The International Business Machines Corporation (IBM), nicknamed Big Blue, is an American multinational technology corporation headquartered in New York, with operations in over 175 countries. It specializes in computer hardware, middleware, and software and provides hosting and consulting services in areas ranging from mainframe computers to nanotechnology. The company is also responsible for making personal computers a household name.
What led to the development of Silicon Germanium chips?
It was the year 1980. Bernard Meyerson – a doctoral student with a focus on semiconductor technology – started a research position at IBM.
During this time, semiconductor experts at IBM realized they could not continue to shrink microprocessors without running into performance problems, and began looking into improving chips by employing alloys.
Meyerson came up with the idea of combining silicon with germanium. However, there was one huge obstacle. Silicon was supposed to reach the temperature of 1000 degrees Celsius to rid silicon of contaminating oxide, to thus prepare its surface for the growth of crystalline silicon and silicon germanium layers. However, this resulting chip could not withstand the extreme heat.
Meyerson brought his previous experience at work and made various experiments on the silicon chips and this is when he had a realization. The oxide layer formed only when silicon reached a temperature of up to 1000 degrees Celsius. Growing the material below 600°C could avoid the whole problem.
“It was the most bizarre finding I’ve ever had, but it also gave us a 10-year head start on the rest of the world because nobody understood the effect, so away we went.” – Bernard Meyerson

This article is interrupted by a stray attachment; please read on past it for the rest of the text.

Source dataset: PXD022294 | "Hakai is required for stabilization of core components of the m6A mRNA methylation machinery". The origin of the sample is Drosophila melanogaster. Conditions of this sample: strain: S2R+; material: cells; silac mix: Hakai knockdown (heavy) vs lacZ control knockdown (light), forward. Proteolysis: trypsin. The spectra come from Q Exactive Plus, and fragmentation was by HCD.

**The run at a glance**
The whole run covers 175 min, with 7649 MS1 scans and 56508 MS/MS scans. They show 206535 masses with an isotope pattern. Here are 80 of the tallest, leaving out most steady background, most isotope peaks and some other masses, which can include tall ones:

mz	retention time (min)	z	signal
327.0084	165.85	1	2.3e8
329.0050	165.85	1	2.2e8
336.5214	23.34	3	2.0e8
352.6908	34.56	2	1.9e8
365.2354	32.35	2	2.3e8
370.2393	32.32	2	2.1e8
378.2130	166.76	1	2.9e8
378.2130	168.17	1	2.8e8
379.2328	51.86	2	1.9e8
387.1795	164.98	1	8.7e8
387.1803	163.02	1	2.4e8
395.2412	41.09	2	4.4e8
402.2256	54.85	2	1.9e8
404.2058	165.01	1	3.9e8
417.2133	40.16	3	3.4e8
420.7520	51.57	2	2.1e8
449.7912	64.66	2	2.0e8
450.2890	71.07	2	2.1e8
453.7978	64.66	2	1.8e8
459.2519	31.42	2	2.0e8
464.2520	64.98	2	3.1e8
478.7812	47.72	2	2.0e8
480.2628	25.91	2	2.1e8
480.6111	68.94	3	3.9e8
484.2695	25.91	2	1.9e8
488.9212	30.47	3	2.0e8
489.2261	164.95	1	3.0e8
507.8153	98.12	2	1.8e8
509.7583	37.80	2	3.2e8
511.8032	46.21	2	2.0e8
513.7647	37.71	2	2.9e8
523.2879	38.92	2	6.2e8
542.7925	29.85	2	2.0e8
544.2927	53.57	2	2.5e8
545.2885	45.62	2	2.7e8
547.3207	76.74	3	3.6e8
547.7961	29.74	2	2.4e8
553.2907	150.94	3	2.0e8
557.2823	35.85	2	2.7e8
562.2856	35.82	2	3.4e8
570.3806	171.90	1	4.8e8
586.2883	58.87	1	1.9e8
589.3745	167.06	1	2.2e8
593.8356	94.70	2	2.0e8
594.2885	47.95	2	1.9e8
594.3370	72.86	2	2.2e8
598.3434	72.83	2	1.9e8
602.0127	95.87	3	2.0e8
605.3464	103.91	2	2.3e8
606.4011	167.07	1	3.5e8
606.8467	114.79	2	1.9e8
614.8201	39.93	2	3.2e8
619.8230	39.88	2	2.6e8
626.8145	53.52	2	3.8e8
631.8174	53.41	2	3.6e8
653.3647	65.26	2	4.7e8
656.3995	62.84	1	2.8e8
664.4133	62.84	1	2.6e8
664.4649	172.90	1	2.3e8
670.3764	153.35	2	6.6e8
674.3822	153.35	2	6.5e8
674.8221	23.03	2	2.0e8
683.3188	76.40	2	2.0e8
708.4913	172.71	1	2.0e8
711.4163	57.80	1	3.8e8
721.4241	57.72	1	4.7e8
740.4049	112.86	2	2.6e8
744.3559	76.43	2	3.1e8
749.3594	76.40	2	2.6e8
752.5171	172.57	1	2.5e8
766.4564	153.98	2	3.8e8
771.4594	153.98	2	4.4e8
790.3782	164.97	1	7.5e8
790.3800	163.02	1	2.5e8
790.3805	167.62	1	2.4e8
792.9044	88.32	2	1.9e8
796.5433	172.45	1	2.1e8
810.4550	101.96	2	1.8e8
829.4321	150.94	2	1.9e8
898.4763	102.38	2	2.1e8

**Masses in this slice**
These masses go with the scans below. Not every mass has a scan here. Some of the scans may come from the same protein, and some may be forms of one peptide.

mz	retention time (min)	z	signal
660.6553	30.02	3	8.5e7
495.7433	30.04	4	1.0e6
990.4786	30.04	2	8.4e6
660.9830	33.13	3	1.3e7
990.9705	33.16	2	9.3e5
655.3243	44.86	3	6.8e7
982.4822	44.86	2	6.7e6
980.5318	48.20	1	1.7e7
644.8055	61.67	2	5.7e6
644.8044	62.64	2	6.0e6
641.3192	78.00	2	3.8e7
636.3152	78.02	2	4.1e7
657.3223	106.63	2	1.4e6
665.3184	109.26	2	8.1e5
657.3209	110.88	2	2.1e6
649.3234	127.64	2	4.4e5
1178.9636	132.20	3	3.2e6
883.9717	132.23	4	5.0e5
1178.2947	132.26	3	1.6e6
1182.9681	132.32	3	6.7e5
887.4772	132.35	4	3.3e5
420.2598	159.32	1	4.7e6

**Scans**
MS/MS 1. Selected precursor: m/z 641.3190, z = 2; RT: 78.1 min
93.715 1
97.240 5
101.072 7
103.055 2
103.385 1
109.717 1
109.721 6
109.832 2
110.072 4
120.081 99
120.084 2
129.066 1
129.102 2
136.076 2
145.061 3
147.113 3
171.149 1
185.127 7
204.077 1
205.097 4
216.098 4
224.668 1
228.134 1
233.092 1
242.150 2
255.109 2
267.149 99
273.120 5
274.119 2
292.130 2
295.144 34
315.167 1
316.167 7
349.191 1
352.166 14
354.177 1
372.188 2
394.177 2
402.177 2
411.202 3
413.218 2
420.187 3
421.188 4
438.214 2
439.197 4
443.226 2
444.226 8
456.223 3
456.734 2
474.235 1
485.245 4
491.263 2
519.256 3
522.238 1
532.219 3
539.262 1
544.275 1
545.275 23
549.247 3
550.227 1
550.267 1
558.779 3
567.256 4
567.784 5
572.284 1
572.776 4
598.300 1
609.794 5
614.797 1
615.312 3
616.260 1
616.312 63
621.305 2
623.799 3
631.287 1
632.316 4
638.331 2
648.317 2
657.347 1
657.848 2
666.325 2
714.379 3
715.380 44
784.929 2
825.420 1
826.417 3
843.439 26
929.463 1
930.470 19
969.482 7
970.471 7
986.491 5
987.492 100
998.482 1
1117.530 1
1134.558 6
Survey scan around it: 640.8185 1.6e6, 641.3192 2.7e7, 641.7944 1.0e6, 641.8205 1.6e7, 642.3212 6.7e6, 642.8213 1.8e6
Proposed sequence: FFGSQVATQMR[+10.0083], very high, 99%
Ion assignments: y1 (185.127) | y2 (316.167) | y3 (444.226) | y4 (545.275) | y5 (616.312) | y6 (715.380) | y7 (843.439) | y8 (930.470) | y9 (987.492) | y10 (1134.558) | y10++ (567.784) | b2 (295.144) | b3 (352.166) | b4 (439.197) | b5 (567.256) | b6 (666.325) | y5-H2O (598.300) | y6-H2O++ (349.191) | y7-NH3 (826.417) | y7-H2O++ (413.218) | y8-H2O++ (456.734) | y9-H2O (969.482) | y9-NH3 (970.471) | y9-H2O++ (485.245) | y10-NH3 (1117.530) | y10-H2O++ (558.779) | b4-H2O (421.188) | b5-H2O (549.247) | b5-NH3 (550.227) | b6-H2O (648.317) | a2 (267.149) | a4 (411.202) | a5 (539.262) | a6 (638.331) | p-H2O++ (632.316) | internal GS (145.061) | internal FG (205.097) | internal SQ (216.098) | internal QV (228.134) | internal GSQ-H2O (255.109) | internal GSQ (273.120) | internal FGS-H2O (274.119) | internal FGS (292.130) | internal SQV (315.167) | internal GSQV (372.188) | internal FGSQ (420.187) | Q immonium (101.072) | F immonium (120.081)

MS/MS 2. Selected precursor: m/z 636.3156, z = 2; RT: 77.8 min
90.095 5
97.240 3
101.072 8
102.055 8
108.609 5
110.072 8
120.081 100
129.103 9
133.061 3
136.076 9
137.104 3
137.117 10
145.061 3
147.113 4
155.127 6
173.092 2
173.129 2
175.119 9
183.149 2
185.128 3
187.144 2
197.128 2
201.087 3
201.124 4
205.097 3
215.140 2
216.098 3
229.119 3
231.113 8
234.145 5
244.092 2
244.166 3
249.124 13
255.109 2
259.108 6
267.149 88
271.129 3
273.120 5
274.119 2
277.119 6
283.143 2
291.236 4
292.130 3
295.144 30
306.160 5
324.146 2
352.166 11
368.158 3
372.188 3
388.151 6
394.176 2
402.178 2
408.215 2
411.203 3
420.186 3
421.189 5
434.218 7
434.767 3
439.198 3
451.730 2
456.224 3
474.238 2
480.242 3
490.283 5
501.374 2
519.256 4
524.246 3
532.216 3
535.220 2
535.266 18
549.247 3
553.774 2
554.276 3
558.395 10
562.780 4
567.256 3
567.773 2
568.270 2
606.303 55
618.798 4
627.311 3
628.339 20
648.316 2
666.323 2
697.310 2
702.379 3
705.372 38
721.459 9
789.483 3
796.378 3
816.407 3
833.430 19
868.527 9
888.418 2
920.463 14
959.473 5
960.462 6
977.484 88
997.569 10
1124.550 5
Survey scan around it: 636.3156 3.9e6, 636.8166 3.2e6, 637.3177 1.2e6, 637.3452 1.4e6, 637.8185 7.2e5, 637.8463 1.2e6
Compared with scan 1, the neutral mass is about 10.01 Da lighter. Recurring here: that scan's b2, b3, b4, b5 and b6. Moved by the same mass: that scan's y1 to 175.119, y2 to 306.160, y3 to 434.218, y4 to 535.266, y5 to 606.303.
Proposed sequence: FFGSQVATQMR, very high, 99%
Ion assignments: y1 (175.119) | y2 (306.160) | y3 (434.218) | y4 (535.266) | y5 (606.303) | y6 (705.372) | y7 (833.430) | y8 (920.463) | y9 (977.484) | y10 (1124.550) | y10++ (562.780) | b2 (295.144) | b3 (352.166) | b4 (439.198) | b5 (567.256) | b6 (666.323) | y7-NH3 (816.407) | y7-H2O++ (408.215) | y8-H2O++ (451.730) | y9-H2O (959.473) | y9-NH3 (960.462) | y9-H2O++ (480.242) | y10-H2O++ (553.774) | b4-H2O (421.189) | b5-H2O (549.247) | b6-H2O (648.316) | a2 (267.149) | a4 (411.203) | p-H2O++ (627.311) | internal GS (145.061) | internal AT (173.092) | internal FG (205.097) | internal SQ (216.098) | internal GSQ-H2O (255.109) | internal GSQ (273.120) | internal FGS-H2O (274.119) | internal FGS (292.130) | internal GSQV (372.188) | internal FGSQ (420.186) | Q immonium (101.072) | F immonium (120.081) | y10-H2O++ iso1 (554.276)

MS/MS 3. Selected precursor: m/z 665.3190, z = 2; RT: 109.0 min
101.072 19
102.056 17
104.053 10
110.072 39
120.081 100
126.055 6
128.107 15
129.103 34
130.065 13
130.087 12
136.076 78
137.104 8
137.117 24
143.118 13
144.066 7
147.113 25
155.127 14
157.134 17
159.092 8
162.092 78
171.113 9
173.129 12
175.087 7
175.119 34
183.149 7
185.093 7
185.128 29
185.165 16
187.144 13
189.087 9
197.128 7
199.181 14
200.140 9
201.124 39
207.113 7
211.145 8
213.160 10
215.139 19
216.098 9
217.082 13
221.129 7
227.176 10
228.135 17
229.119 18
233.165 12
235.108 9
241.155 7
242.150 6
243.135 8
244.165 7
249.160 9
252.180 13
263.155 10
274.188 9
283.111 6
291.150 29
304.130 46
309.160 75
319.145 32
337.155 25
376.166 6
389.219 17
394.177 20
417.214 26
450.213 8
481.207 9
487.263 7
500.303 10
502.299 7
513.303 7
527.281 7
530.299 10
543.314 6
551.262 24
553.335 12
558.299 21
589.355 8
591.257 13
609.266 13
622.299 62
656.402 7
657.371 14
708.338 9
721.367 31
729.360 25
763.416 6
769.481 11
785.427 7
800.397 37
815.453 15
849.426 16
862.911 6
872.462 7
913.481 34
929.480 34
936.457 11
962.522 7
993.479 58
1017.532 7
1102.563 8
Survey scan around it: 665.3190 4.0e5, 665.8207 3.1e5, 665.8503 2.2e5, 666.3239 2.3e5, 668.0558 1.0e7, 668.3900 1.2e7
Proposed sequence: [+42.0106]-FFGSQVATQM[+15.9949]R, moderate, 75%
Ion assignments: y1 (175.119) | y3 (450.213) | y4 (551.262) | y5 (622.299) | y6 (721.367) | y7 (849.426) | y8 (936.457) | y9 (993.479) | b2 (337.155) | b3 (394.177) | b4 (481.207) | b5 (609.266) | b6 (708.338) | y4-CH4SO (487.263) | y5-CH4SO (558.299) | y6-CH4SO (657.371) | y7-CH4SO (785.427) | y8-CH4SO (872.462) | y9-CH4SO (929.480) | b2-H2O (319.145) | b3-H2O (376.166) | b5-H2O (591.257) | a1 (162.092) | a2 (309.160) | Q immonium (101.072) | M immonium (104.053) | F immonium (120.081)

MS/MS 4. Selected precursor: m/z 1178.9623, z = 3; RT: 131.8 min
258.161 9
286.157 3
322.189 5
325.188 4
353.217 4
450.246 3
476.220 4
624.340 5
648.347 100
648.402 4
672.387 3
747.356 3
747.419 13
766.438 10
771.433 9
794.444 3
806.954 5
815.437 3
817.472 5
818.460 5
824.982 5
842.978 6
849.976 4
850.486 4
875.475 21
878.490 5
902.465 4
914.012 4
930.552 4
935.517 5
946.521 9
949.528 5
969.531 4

IBM started growing silicon germanium at 550°C, producing literally flawless, uncontaminated films and tremendously fast transistors. SiGe was far more efficient than silicon alone. Its cost was also a tiny fraction of those for gallium arsenide, a leading alloy of the day used in communication chips. With SiGe, IBM alone had the manufacturing know-how along with patent protection.
Meyerson soon found himself in charge of hundreds of technologists focused on SiGe research and development for mainframe computers. However, some months later, a decision was made to reduce investment in SiGe, and IBM focused on an alternative technology in its mainframes—complementary metal-oxide semiconductor (CMOS) transistors.
Meyerson, who was convinced of Silicon Germanium chips’ potential for new markets, retained a small SiGe team and focused on ways to build demand. In 1992, the initial SiGe team was scaled down to two: Meyerson and electrical engineer, David Harame.
However, the duo remained confident in Silicon Germanium alloy and decided to seek funding outside of IBM. Meyerson became a one-man sales force, forging alliances with several pioneering communications firms. He struck financial arrangements whereby the companies would pay IBM to develop and manufacture Silicon-Germanium chips. The funds came in and IBM raced through development, into production and, virtually overnight, brought new fields of wireless technology to life.
For more than a decade, beginning in the mid-1990s, IBM reigned as the Silicon Germanium chip manufacturer to the world, setting virtually every device performance record in silicon technology. The reliability, speed, and low cost of Silicon germanium chips enabled rapid growth in various wired and wireless networks, shrinking the size and power needs of WiFi, cellular phones, GPS systems, and many other products.
Bernard Meyerson and David Harame were recognized as IBM Fellows for their contributions to the technology.